I have been given a HTC Desire handset by Telstra free of charge to review. The comments below expressed by me reflect my user experience and personal opinion.
After a week of playing with the Telstra Desire I’ve made some summary conclusions, the phone is awesome, but definitely isn’t the iPhone killer reported by many media outlets.
Despite trying to soften Android’s image with SenseUI and make it appeal more broadly, the Android interface is still relatively convoluted and the management of applications in the background from using battery is too complicated to appeal to the iPhone users who just want to jump in and out of their favorite app.
Essentially, the two phones are competing in the same broad (smartphone) market, but have different targets. Android is great once you spend some time customising it and setting up the widgets and learning how to get the best out of the HTC Desire’s battery life, but is slightly bewildering at first where some of the advanced settings hide to tweak certain non-obvious options.
That said, the problem with managing application settings is mostly due to the HTC Desire’s battery life, which once the device is optimised (try the video here for tips) is fine for casual to moderate use but heavy use will require more than daily charging.
After my daily tweet-heavy commute (even while listening to MP3’s at the same time) which lasts about 75 minutes in the morning I’m left with 70 percent battery life, by 5pm I’m down to 60 percent and if I keep up the tweeting on the way home am down to 30 percent. This has improved on initial performance, suggesting the battery needs to go through a few charge cycles to get up to speed.
This battery life is generally acceptable, though once long life extended batteries are available after-market I anticipate purchasing one.
The HTC Desire is an extremely powerful device, but in order to get acceptable battery life one needs to wind back all the awesome features, sure I can selectively turn them on as needed, but that level of granular control should be unnecessary. I want the phone to go all out with background data and services all the time.
Battery issues aside
The HTC Desire rocks, but takes some getting used to (about 48 hours till I was around most of it), I came from Windows Mobile (HTC Touch Pro) which also had its own version of SenseUI installed using the latest WinMo 6.5.3 Rom’s. While there are certainly some elements in navigation carried over SenseUI is more or less a completely new beast on the Desire.
Most difficult to come to grips with was the reliance on the ‘back’ navigation element, once accustomed to it it makes a lot of sense, with applications designed using a hierarchical structure with screen taps opening up into new windows to the right of the application, with the back button taking you up (or to the left) a level in the navigation (or back to the original application if another had been launched.. for example clicking links from Twitter opens the browser, back returns to the Twitter client).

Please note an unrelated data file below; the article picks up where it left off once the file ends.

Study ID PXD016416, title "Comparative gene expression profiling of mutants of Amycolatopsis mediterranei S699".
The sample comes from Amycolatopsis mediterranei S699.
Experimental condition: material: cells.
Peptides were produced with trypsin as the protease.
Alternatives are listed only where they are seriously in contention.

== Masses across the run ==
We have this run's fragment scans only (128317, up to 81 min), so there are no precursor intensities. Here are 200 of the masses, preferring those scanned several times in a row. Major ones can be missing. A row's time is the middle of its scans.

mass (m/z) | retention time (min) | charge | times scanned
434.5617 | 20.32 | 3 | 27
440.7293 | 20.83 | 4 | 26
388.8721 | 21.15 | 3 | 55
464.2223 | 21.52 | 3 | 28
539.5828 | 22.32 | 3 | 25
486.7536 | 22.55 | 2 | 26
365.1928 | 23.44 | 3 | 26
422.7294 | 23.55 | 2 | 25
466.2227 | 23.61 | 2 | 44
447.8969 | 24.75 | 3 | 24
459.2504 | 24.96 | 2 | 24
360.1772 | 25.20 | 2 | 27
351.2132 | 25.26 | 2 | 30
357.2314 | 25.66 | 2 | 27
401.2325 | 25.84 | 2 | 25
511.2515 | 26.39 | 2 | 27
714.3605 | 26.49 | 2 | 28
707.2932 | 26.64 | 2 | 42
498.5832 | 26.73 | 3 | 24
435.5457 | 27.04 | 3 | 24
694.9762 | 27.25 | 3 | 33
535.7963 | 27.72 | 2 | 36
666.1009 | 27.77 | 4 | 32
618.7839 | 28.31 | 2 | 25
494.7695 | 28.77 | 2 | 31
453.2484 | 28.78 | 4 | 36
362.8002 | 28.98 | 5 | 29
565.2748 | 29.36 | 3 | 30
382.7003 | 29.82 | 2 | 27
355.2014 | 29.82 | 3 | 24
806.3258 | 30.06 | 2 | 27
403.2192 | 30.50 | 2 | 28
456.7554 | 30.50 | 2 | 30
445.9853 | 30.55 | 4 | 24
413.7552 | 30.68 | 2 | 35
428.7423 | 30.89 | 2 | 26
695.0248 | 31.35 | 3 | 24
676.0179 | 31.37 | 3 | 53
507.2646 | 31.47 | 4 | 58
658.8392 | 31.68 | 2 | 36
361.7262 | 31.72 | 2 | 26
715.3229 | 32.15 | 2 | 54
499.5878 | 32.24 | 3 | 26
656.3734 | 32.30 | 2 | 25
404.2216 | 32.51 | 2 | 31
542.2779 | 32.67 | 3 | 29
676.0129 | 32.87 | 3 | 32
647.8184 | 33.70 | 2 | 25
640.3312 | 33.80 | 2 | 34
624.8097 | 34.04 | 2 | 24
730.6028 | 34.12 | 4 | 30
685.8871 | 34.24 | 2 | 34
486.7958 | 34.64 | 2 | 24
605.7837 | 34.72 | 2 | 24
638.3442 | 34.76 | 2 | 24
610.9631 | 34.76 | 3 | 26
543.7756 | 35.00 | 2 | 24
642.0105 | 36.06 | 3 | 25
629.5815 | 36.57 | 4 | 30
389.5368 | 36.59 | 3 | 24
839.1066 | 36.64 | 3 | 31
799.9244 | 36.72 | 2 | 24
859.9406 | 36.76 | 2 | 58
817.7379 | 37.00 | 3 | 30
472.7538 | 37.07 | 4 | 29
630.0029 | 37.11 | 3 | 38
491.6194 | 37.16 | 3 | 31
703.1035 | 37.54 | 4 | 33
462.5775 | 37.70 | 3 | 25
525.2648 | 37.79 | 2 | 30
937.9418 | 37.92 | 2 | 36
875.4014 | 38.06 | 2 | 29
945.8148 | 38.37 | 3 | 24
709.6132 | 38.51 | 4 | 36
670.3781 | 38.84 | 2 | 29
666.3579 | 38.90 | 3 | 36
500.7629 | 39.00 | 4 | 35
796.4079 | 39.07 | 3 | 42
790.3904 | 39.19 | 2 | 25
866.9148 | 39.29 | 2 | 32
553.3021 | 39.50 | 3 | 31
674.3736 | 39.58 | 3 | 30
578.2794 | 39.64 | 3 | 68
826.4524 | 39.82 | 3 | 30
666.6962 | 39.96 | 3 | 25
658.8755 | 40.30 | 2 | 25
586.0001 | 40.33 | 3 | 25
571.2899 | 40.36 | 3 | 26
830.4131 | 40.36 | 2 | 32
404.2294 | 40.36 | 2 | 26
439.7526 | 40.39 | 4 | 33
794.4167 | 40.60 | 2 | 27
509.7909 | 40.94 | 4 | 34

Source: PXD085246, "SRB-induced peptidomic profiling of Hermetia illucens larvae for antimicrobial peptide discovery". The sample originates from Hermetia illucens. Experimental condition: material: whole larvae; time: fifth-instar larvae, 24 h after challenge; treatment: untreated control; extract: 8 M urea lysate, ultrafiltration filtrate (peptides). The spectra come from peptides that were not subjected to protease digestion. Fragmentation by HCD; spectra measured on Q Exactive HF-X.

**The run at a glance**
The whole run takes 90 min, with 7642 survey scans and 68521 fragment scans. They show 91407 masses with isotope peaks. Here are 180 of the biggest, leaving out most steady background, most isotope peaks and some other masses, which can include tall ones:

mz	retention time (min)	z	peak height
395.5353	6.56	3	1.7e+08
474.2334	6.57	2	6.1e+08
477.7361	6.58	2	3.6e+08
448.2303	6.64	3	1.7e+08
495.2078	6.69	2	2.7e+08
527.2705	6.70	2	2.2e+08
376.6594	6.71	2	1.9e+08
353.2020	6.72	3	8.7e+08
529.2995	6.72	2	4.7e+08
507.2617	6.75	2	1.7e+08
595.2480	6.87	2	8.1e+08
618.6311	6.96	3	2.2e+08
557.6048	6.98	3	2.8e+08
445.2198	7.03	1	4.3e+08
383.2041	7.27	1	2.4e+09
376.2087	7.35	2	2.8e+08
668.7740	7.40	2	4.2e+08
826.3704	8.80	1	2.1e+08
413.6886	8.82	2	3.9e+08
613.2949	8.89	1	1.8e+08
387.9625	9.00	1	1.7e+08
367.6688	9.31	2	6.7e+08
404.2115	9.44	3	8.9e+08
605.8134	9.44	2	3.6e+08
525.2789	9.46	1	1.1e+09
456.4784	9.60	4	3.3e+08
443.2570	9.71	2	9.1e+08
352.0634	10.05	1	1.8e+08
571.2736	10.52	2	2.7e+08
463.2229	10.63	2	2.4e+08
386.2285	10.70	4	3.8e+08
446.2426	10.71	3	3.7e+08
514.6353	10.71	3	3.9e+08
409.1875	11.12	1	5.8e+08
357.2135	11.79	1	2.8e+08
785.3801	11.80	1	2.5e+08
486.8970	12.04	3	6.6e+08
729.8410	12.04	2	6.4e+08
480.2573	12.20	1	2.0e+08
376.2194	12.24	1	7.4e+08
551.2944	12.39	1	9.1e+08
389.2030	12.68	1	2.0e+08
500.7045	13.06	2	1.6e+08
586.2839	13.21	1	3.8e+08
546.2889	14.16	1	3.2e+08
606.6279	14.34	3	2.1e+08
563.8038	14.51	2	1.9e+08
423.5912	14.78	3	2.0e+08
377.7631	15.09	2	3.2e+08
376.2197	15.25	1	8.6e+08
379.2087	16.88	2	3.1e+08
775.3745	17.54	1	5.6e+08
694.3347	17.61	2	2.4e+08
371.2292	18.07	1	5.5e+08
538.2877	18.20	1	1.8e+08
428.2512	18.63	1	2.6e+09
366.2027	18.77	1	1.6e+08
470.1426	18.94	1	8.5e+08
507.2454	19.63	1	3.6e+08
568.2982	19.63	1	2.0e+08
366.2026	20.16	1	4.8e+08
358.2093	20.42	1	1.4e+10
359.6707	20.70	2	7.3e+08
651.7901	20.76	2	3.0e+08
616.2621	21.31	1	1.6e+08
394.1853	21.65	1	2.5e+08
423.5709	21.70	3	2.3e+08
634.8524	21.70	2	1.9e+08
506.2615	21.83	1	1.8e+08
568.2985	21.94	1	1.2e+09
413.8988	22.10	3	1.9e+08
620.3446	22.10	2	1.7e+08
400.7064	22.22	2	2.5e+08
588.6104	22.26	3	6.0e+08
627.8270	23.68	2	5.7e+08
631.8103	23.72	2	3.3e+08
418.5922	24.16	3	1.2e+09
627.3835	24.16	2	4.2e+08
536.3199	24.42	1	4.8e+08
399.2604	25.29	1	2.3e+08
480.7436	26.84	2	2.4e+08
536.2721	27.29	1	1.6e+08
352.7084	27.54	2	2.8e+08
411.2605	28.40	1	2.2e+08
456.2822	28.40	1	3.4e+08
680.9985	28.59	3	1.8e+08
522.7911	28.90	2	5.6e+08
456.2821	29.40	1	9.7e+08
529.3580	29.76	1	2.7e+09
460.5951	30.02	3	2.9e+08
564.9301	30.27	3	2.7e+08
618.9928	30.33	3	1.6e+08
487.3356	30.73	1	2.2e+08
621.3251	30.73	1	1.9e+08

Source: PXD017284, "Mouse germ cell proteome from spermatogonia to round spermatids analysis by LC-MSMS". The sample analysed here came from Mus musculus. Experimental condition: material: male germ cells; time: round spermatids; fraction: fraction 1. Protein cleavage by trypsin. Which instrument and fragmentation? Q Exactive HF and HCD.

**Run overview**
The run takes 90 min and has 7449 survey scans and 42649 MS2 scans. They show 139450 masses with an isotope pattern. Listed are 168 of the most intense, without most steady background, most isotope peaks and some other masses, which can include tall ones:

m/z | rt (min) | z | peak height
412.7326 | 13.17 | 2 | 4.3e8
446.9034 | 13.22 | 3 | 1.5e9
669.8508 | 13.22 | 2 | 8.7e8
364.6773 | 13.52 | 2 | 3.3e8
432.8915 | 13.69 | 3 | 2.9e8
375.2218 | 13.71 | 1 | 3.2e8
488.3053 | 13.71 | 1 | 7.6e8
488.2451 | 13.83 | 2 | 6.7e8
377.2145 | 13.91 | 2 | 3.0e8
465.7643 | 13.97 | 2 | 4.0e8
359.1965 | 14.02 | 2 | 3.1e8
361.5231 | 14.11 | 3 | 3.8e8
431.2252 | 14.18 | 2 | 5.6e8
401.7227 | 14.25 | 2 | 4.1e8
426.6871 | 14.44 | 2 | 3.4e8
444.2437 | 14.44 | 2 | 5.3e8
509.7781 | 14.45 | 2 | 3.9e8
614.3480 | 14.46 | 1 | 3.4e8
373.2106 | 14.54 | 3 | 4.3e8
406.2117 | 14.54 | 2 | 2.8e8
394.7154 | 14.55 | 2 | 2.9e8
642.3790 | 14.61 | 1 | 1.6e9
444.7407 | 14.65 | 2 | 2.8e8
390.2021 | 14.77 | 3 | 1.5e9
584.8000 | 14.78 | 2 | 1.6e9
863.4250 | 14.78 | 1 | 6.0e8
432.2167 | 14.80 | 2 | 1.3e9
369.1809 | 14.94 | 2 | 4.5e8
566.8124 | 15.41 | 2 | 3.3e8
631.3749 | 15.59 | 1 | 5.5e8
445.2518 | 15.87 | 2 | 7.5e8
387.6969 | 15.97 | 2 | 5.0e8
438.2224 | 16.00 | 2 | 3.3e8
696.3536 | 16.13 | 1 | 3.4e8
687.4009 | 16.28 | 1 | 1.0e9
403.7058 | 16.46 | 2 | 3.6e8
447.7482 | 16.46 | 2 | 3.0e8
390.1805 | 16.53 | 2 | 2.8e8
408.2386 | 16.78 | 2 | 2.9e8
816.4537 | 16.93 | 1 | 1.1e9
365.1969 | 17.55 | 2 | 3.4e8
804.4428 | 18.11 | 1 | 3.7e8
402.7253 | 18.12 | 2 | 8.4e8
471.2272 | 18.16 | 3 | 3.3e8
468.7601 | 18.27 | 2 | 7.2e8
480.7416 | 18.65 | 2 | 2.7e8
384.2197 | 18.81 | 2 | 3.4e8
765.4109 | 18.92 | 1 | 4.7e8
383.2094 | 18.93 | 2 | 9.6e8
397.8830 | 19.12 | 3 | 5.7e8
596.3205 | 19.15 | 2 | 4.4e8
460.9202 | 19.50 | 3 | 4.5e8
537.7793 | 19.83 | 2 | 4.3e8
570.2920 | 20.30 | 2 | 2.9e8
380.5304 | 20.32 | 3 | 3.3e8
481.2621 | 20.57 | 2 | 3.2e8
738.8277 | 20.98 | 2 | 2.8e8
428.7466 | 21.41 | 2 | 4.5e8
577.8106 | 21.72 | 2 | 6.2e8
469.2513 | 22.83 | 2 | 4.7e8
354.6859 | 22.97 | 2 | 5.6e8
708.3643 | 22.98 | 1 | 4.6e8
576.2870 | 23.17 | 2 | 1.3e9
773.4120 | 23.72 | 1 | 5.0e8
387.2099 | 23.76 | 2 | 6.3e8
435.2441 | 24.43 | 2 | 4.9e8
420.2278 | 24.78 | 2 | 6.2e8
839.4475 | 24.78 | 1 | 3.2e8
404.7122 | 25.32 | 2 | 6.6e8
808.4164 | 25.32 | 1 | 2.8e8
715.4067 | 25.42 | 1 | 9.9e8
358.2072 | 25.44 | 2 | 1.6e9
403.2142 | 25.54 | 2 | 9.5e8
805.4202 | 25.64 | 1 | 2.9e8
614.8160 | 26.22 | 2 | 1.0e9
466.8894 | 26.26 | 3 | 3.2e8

This differed from Windows Mobile’s reliance on hacked task manager applications to emulate an equivalent of a desktop task-bar. It’s an improvement, but I still like the option of viewing all currently running applications (possibly via the notifications bar) and switching between them rather than fishing around for the application’s shortcut on the home screen (is there an App for this? I haven’t looked too hard..).
Applications are plentiful, of generally high quality and have all the necessary bases covered, so I’m not left wanting for anything not covered in the Android Market.
The included browser is great, flash-lite integration works well, opening videos in the integrated player. Streaming works well on NextG but isn’t perfect while on a moving train, and overall the NextG network performs better than my home ADSL connection (which is unfortunately 1.5Mbit) when using the speedtest app.
HTC’s Desire hardware is awesome, battery life needs work, especially if you want to take advantage of all the advanced Android features. HTC’s SenseUI more or less just gets in the way of Android, but It isn’t necessarily worse, just different.
Would I recommend the HTC Desire to you?
Depends who you are, if you just want a mobile phone that does all the latest cool stuff that all your friends are talking about without worrying, iPhone is probably for you. If you are willing to spend some time getting used to and setting up the device so it best fills your needs, you will be better served by the HTC Desire.
Having a community of #telstradesire reviewers also going through the process with me at the same time certainly helped however, as tapping into that communal resource over niggles I was having certainly eased the transition.
I anticipate exploring the opportunities for hacking the #telstradesire and replacing the stock Telstra Android ROM on the device after the review period (we are asked to keep the devices unmodified during the review) so hopefully I can better comment on the full potential of the device once exploring this possibility at a later date.
Welcome your comments!